In a March 1982 issue of The [Film & Video Monthly] Independent, the New York-based independent producer Najm placed a classified seeking 'intelligent, meaningful, contemporary stories of any length for fall shooting. Prefer existentially-inclined material illustrating angst & conflict in modern world.'
Najm's vocal, instrumental and scripted delivery are all -- always -- humbly, gutsily sincere: on 'Rodeo' reminding me of a breathier, smirkless Townes Van Zandt; and soaring wordlessly in the raranga of sax and keys at the end of 'Nadia'. 'In the Golden Orchard' could be an arena ballad if it weren't so introverted (see also the Pink Floyd-ish fretless bass duet on 'Imprisoned on the Outside'). The minimalist roundabout pianoscape of 'Always a Circle to Mend' is just lightly adorned at the end with sympathetic synth and thrifty kick-drum punctuation; while album closer 'Set My Body Free' pairs Najm's ardently transcendental vocal and his own gentle acoustic guitar with a six-minute soft crescendoing of thick sawtooth billows, seabird-feedback lead guitar, shuffle-chug snare and a wide-stereofield multi-Najm chorale. [Listeners please note: my copy has gentle surface noise throughout.]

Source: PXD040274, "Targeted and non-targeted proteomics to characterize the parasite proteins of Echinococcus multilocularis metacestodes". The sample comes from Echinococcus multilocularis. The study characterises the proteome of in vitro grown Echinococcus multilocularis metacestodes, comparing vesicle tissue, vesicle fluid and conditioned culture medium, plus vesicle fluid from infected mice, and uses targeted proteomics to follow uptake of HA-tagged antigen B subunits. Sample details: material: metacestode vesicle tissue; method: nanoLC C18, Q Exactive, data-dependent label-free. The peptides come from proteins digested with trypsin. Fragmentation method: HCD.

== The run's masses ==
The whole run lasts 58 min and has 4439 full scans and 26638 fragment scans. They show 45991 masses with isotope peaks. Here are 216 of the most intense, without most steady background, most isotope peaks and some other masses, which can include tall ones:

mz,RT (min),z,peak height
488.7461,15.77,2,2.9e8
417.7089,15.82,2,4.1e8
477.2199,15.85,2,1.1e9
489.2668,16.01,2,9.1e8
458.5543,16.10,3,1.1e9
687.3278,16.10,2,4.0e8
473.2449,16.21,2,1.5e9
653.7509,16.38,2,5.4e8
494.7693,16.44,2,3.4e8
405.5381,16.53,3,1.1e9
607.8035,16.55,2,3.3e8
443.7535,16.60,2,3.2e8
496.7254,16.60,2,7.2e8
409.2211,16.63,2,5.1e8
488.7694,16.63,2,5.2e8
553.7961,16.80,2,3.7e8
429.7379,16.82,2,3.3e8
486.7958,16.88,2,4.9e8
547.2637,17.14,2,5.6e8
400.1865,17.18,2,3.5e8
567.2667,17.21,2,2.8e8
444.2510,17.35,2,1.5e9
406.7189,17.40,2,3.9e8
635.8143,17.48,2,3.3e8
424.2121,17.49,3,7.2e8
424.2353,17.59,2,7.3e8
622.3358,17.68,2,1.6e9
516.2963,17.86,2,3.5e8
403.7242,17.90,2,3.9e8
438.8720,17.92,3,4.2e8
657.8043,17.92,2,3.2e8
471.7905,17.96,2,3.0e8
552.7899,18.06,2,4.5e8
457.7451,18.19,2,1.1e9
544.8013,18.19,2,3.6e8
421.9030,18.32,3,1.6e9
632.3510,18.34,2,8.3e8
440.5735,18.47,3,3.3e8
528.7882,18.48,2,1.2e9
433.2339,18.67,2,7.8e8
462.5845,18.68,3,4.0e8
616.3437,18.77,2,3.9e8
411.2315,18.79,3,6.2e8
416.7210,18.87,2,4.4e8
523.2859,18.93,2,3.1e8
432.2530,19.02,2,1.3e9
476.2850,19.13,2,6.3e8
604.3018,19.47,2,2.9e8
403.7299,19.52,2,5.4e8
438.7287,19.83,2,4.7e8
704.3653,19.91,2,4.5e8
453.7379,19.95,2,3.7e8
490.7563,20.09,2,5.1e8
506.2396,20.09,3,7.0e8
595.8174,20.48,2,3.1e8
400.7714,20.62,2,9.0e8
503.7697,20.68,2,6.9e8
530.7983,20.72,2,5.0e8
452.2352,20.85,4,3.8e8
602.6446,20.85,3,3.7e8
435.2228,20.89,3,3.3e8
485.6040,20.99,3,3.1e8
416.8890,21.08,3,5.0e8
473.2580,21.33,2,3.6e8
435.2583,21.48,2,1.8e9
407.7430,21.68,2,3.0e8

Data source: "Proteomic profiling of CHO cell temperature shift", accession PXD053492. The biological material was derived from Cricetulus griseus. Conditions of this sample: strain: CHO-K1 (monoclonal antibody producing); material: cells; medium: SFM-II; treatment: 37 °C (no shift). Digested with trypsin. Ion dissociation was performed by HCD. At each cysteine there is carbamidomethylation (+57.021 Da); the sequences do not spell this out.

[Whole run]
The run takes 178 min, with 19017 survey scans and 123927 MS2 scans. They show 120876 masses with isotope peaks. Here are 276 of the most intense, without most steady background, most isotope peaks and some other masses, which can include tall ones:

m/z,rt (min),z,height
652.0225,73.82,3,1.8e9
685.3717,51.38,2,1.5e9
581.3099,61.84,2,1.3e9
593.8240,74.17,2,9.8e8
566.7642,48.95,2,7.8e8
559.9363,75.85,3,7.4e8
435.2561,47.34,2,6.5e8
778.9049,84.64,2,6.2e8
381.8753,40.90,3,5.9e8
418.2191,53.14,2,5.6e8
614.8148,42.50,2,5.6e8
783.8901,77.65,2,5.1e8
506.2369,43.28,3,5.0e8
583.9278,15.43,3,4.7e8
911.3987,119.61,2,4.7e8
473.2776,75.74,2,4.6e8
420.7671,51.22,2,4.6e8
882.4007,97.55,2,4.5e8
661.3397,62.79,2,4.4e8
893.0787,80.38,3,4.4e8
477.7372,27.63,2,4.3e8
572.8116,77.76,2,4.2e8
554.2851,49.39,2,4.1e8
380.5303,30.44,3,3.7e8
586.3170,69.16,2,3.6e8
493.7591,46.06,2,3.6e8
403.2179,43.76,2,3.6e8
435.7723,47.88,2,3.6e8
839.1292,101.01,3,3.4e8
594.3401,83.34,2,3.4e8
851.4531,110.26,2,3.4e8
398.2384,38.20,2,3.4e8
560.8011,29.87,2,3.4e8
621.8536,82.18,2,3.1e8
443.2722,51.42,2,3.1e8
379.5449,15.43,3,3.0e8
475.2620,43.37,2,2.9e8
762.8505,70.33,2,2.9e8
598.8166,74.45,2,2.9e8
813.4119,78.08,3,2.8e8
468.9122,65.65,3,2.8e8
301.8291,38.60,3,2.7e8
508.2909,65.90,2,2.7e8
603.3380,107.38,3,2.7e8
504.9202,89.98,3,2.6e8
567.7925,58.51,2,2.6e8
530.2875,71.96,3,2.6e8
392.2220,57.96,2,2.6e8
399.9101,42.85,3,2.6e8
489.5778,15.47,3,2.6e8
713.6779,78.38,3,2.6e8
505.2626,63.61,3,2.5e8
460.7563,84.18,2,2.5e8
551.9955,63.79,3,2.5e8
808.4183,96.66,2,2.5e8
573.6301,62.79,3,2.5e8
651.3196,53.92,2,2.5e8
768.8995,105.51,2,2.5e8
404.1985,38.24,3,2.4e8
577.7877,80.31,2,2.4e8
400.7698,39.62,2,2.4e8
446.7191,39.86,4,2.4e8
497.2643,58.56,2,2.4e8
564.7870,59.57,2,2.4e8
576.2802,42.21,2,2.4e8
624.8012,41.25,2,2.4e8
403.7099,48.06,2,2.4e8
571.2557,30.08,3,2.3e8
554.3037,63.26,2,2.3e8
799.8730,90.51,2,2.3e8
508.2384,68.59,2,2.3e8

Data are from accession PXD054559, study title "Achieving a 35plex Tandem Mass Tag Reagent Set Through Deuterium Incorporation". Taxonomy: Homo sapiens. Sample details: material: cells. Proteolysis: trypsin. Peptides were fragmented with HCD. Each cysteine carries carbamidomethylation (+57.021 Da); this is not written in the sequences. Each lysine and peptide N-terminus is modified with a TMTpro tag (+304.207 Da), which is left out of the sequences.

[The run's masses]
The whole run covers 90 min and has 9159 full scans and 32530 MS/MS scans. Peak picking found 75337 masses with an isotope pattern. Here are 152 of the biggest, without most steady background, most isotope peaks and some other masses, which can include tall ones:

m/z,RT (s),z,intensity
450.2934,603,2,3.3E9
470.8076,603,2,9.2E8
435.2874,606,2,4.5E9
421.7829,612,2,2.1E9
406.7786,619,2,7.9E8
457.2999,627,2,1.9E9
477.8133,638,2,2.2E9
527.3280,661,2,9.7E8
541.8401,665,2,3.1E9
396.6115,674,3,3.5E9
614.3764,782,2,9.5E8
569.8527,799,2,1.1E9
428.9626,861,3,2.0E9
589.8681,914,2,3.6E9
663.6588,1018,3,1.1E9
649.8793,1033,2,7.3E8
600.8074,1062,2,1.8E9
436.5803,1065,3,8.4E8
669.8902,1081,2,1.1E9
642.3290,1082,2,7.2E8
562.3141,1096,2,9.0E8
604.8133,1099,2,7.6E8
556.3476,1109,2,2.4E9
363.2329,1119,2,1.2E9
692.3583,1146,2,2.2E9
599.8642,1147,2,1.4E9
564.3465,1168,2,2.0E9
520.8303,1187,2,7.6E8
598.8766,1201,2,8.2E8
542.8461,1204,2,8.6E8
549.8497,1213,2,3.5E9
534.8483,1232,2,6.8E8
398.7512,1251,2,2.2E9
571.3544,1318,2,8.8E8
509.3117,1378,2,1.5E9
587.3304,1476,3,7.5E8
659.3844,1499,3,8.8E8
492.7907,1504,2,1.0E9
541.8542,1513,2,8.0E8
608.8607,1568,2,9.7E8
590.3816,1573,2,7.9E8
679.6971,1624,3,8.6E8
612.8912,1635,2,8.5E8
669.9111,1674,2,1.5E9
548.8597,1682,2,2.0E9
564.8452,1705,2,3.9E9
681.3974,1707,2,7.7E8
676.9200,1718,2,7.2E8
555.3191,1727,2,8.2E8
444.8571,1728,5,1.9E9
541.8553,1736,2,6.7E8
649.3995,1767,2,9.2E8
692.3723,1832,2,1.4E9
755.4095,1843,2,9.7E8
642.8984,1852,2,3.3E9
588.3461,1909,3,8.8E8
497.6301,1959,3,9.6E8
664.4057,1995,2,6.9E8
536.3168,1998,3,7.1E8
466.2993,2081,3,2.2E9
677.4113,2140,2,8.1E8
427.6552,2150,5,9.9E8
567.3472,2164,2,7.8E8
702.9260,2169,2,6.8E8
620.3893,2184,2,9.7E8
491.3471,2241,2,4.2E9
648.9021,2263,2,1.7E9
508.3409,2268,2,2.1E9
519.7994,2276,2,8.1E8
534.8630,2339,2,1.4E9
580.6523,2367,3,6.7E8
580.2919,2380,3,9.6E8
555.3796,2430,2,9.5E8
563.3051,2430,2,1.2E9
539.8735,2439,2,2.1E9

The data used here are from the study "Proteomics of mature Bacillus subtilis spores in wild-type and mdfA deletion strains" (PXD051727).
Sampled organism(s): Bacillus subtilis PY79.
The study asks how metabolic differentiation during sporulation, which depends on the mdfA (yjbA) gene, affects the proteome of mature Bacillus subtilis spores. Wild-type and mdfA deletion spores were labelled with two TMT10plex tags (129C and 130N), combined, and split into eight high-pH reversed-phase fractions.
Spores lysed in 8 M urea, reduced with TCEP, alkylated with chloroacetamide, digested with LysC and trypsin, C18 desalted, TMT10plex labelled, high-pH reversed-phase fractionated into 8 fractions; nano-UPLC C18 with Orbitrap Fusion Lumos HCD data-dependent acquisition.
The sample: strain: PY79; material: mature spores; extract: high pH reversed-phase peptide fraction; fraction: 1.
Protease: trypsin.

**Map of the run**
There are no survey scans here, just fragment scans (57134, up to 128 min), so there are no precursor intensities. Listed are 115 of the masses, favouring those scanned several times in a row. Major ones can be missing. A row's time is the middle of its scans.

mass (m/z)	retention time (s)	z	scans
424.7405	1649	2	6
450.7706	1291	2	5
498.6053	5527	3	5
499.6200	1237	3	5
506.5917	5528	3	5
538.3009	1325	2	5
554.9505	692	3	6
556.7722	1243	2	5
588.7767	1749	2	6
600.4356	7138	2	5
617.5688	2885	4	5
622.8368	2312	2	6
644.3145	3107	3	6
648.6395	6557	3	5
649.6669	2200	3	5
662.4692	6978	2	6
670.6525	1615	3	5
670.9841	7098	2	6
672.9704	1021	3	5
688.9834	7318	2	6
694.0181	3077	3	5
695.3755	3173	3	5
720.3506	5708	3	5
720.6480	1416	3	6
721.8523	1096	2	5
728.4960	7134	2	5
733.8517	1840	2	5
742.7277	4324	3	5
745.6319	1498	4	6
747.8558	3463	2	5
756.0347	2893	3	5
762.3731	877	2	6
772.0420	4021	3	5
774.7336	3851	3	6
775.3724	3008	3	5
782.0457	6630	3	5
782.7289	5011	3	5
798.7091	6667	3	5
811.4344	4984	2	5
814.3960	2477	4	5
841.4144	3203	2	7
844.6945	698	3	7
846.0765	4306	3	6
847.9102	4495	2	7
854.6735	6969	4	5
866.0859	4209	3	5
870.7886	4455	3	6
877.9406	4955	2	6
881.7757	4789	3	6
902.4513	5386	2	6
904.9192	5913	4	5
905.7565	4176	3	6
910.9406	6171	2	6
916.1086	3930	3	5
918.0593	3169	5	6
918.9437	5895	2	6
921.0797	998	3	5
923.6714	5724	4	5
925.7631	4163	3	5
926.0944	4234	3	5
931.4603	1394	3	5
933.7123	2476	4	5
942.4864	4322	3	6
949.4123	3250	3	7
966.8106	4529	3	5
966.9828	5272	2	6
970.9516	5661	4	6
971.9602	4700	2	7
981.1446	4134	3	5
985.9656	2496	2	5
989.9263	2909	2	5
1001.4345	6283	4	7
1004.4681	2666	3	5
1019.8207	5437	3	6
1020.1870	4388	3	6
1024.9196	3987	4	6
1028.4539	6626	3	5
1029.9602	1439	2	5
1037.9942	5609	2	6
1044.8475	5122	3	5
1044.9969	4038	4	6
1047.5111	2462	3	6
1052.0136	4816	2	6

In these unsettled days, like many I suppose, I'm spending a fair amount of my after-hours in circuitous soul-searching. The unashamed candour of Najm's reflections on this record gently mesh with his considered instrumentation into deep'n'heavy comfort: like a weighted blanket under an emotional support labrador. A review in the NZ Herald from 22 May 1987 finds likewise:
'There is a small, rewarding corner where jazz and folk intersect... that's where you will find guitarist/vocalist Najm. [His] easy-to-enjoy vocals, his understated poetic lyrics and the gentle arrangements offer a lot of comfortable pleasures. More soon we hope.'
This is Ramsey Najm's only known recording: an immaculate passed-over opus from a singular, sensitive, self-searcher and his complementarily cultivated ensemble, wrapped up in enchantingly imaginative production. And I'm hopelessly in love with it.